Friday, April 13, 2007

Dangers of Benchmarking Minister's Salaries

WidgetBucks - Trend Watch -

To ensure I get a nice balance view of the world, I do not just read our usual govt approved media (ranked 147th in terms of free speech), but also some online, alternative view publications. I am not saying which is right or wrong, but having multiple views is good way to get the brain thinking. I rather not end up like some mindless autoMAN of an engineer in the future.

This is the latest article from theonlinecitizen, and i feel its a pretty good read.


From “boboshooter”

I would like to add to the discussions and debates regarding the latest round of ministerial and civil service pay increases.

Firstly I applaud our Prime Minister for taking the lead and donating his increments to charity. I hope the other ministers will follow suit. However, even if they do so, what they do only masks the symptoms but do not solve the root cause of the problem that caused the public’s anger in the first place.

Benchmarks are supposed to be external indicators which people measure themselves against. They are supposed to be independent and immovable numbers that people (at least individually) cannot influence or change. Hence when a law firm pays a top lawyer a remuneration package based on law industry benchmarks, the lawyer is just a “taker” - he cannot engineer changes in the industry to increase the benchmark so he gets a higher pay.

Influence over benchmarks

However, the same cannot be said of the collective efforts of the entire top echelon of the civil service in Singapore. By the force of the laws, the rules and the policies they formulate, their pervasiveness in all aspects of Singapore life, I would argue they have considerable, if not an all-encompassing influence over the benchmarks that they use to measure themselves against. So in other words, the “benchmark” has instead become some sort of collective “performance indicator” for top civil servants and it is one that potentially rewards the wrong performance targets.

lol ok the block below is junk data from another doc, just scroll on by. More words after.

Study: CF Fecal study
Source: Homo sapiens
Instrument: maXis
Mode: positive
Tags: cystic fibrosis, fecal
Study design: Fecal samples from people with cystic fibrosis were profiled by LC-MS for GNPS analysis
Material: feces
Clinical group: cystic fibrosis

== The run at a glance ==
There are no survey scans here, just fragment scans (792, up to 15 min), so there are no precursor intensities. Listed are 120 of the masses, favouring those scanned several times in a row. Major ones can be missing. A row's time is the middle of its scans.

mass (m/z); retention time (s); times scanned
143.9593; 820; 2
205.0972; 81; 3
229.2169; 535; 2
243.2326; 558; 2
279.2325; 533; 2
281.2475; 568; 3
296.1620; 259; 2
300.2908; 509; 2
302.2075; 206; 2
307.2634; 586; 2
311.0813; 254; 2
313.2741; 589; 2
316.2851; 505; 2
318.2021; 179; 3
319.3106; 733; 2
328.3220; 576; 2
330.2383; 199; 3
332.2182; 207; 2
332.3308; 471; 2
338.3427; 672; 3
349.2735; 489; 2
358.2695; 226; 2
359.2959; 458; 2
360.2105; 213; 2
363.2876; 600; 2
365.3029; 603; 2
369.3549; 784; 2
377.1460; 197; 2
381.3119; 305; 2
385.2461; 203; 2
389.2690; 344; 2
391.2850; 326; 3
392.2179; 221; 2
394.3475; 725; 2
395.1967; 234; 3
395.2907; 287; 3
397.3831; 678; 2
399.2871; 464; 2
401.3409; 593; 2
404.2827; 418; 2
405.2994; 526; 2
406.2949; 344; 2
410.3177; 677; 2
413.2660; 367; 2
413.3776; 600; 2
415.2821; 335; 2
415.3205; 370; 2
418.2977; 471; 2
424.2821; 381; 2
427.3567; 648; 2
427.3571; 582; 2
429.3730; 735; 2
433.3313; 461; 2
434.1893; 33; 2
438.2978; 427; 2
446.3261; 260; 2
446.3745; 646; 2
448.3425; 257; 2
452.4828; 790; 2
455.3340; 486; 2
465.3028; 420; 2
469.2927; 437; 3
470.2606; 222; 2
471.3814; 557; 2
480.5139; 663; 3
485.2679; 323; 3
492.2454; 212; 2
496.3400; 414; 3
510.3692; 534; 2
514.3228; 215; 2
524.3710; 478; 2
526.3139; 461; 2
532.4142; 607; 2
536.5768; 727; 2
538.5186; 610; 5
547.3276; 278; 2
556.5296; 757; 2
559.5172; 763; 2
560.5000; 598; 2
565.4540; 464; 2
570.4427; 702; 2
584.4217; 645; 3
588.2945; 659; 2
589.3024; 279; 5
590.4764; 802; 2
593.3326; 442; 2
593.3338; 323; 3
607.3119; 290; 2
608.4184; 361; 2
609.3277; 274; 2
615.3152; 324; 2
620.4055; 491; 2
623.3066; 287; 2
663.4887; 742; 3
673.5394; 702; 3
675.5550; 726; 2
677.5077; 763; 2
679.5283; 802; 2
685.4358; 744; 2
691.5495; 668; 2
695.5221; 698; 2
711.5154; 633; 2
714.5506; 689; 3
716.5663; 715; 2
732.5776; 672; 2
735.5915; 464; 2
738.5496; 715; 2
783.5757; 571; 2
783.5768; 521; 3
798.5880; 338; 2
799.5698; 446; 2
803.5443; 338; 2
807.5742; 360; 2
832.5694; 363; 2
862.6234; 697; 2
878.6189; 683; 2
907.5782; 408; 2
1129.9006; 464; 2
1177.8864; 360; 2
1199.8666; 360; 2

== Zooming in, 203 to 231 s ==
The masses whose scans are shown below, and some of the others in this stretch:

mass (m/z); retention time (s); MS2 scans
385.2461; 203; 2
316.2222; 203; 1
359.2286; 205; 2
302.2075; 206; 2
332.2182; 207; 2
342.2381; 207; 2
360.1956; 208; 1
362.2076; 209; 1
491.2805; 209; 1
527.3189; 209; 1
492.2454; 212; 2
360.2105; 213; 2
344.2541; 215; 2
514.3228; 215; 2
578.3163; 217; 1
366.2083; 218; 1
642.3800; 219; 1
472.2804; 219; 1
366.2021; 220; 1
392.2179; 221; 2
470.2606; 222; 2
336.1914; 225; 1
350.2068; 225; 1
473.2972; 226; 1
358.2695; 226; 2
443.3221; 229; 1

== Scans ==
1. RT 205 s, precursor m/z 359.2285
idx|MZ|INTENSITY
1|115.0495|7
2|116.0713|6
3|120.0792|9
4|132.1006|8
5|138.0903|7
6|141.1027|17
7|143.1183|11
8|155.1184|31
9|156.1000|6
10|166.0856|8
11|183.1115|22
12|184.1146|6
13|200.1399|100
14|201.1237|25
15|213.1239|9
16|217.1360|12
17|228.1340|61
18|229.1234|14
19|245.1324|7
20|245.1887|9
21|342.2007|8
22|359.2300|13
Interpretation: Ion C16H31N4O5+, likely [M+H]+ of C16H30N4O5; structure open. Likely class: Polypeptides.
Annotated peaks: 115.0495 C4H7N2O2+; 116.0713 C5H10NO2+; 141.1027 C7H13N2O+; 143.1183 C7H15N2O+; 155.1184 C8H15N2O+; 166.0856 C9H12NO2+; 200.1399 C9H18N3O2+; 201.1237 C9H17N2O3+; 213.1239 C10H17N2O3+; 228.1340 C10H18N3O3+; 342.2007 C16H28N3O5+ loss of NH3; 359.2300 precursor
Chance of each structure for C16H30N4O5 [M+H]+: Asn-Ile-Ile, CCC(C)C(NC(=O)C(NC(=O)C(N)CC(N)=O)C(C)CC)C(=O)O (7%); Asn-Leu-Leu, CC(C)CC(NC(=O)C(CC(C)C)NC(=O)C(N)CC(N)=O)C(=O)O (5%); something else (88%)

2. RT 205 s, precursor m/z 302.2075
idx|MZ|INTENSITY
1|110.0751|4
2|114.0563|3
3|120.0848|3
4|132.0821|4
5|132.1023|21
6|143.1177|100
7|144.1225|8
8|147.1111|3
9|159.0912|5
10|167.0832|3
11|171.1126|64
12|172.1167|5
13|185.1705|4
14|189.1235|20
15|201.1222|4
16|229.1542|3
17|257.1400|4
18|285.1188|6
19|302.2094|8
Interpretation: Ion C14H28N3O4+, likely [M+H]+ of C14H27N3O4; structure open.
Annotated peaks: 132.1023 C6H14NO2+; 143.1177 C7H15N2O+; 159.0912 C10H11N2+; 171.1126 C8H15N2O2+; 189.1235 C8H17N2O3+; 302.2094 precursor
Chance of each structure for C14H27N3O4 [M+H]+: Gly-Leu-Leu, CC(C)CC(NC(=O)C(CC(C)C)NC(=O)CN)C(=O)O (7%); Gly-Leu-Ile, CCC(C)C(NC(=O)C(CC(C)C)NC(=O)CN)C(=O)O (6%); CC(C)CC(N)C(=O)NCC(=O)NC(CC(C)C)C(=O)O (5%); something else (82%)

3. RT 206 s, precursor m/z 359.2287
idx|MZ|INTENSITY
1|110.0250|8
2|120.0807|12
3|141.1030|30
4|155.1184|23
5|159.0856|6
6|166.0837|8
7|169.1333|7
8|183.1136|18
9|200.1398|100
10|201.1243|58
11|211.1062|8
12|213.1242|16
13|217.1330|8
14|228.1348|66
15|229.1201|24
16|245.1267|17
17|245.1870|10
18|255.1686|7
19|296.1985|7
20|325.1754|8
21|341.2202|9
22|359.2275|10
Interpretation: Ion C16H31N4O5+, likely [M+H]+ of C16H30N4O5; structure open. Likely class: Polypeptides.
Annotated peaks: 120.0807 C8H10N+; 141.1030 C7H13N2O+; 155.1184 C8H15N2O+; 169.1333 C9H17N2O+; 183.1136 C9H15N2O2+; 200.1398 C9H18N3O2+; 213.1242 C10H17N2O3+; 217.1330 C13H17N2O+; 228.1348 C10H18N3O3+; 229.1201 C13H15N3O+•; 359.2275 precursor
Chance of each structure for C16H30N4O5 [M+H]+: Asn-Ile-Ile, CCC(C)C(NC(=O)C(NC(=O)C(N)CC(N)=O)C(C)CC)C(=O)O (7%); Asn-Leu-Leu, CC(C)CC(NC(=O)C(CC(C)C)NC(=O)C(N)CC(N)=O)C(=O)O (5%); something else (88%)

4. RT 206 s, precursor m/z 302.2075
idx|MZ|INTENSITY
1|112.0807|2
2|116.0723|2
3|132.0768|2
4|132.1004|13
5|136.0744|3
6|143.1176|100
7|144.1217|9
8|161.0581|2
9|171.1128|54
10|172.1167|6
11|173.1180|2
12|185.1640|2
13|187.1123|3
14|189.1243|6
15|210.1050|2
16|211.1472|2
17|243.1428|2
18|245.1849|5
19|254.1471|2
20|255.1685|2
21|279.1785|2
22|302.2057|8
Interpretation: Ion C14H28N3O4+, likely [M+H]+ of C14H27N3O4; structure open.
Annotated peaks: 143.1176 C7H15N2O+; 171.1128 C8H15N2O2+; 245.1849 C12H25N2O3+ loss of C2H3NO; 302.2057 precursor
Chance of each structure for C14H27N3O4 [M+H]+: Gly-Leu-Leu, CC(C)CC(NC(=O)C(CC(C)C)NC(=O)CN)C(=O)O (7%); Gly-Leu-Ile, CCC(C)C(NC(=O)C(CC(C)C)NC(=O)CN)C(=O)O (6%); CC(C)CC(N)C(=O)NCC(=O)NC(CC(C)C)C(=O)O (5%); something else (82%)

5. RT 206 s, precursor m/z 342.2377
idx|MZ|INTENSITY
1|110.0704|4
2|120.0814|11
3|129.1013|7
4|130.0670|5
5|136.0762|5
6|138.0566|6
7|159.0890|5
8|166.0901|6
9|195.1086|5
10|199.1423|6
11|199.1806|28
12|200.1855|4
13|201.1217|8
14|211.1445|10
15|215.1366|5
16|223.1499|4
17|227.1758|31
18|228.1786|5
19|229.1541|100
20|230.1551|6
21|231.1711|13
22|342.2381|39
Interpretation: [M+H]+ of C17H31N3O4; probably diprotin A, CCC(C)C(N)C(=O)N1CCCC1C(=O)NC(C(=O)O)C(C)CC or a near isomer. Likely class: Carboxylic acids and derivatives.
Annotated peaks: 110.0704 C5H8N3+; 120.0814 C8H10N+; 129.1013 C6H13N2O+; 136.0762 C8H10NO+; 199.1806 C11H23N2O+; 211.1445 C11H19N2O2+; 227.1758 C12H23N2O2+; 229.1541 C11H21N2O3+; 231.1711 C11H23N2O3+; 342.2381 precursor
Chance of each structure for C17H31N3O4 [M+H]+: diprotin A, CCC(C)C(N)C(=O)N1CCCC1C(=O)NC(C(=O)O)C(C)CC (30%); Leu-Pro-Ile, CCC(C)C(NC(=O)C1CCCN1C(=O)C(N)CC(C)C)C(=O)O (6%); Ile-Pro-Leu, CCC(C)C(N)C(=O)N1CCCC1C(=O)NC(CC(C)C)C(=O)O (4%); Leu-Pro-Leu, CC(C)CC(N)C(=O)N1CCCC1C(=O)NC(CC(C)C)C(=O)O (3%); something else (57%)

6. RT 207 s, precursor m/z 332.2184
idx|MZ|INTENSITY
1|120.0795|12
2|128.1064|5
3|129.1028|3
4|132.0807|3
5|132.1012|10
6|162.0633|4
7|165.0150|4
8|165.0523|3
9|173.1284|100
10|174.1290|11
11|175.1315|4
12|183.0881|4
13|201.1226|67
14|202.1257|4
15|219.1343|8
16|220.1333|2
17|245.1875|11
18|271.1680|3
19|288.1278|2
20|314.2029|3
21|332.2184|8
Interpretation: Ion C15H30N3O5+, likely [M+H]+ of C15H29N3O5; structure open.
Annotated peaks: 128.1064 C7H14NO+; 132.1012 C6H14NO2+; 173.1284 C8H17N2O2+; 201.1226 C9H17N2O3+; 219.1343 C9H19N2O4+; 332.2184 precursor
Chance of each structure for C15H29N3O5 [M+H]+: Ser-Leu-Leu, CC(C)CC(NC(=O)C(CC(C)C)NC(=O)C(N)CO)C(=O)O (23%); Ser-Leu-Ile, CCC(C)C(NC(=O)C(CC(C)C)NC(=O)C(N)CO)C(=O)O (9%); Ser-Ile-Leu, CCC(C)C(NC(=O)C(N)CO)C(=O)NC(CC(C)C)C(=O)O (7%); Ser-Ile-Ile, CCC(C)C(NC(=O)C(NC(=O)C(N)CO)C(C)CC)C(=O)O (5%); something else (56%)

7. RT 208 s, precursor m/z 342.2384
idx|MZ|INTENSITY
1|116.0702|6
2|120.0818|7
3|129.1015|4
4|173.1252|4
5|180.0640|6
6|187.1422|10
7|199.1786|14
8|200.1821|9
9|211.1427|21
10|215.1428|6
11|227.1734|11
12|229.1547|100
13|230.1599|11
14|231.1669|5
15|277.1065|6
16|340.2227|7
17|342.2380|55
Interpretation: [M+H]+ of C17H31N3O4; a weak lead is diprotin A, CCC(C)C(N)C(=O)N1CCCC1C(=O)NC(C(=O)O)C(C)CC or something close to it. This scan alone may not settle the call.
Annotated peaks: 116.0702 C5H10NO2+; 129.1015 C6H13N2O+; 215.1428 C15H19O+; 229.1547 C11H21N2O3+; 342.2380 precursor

Any basic management text would tell you that people are influenced to behave in a certain way through incentives and disincentives given to them. In the case of our top civil servants, their pay is directly linked to the pay of a small group of top private sector earners in Singapore. As such, if top earners earn more, they earn more too. Is this not a clear cut incentive for our top civil servants, ministers included, to collectively ensure that the group whose pay that they are benchmarked against, do even better?

An “elitist” malaise

Many people feel that our national policies are increasingly “elitist” - designed to nurture few “winners” that “take all”. Better still, why not just import a number of highly paid “foreign talents” and make them Singaporeans or PRs? This will have immediate impact on (their) bottom lines. Therefore is there any wonder why, in the period of a few years, the benchmark figure gone up while everybody else is scratching their heads and asking ” I where got increment“?

This is precisely the malaise that has affected our country - In the recent years since this benchmark has been in place, top salaries in Singapore have sky rocketed, while middle incomes have stagnated, and bottom incomes have fallen off. We see more Ferraris on the street nowadays just as we see more homeless people. Is this inevitable with globalisation?..........

full article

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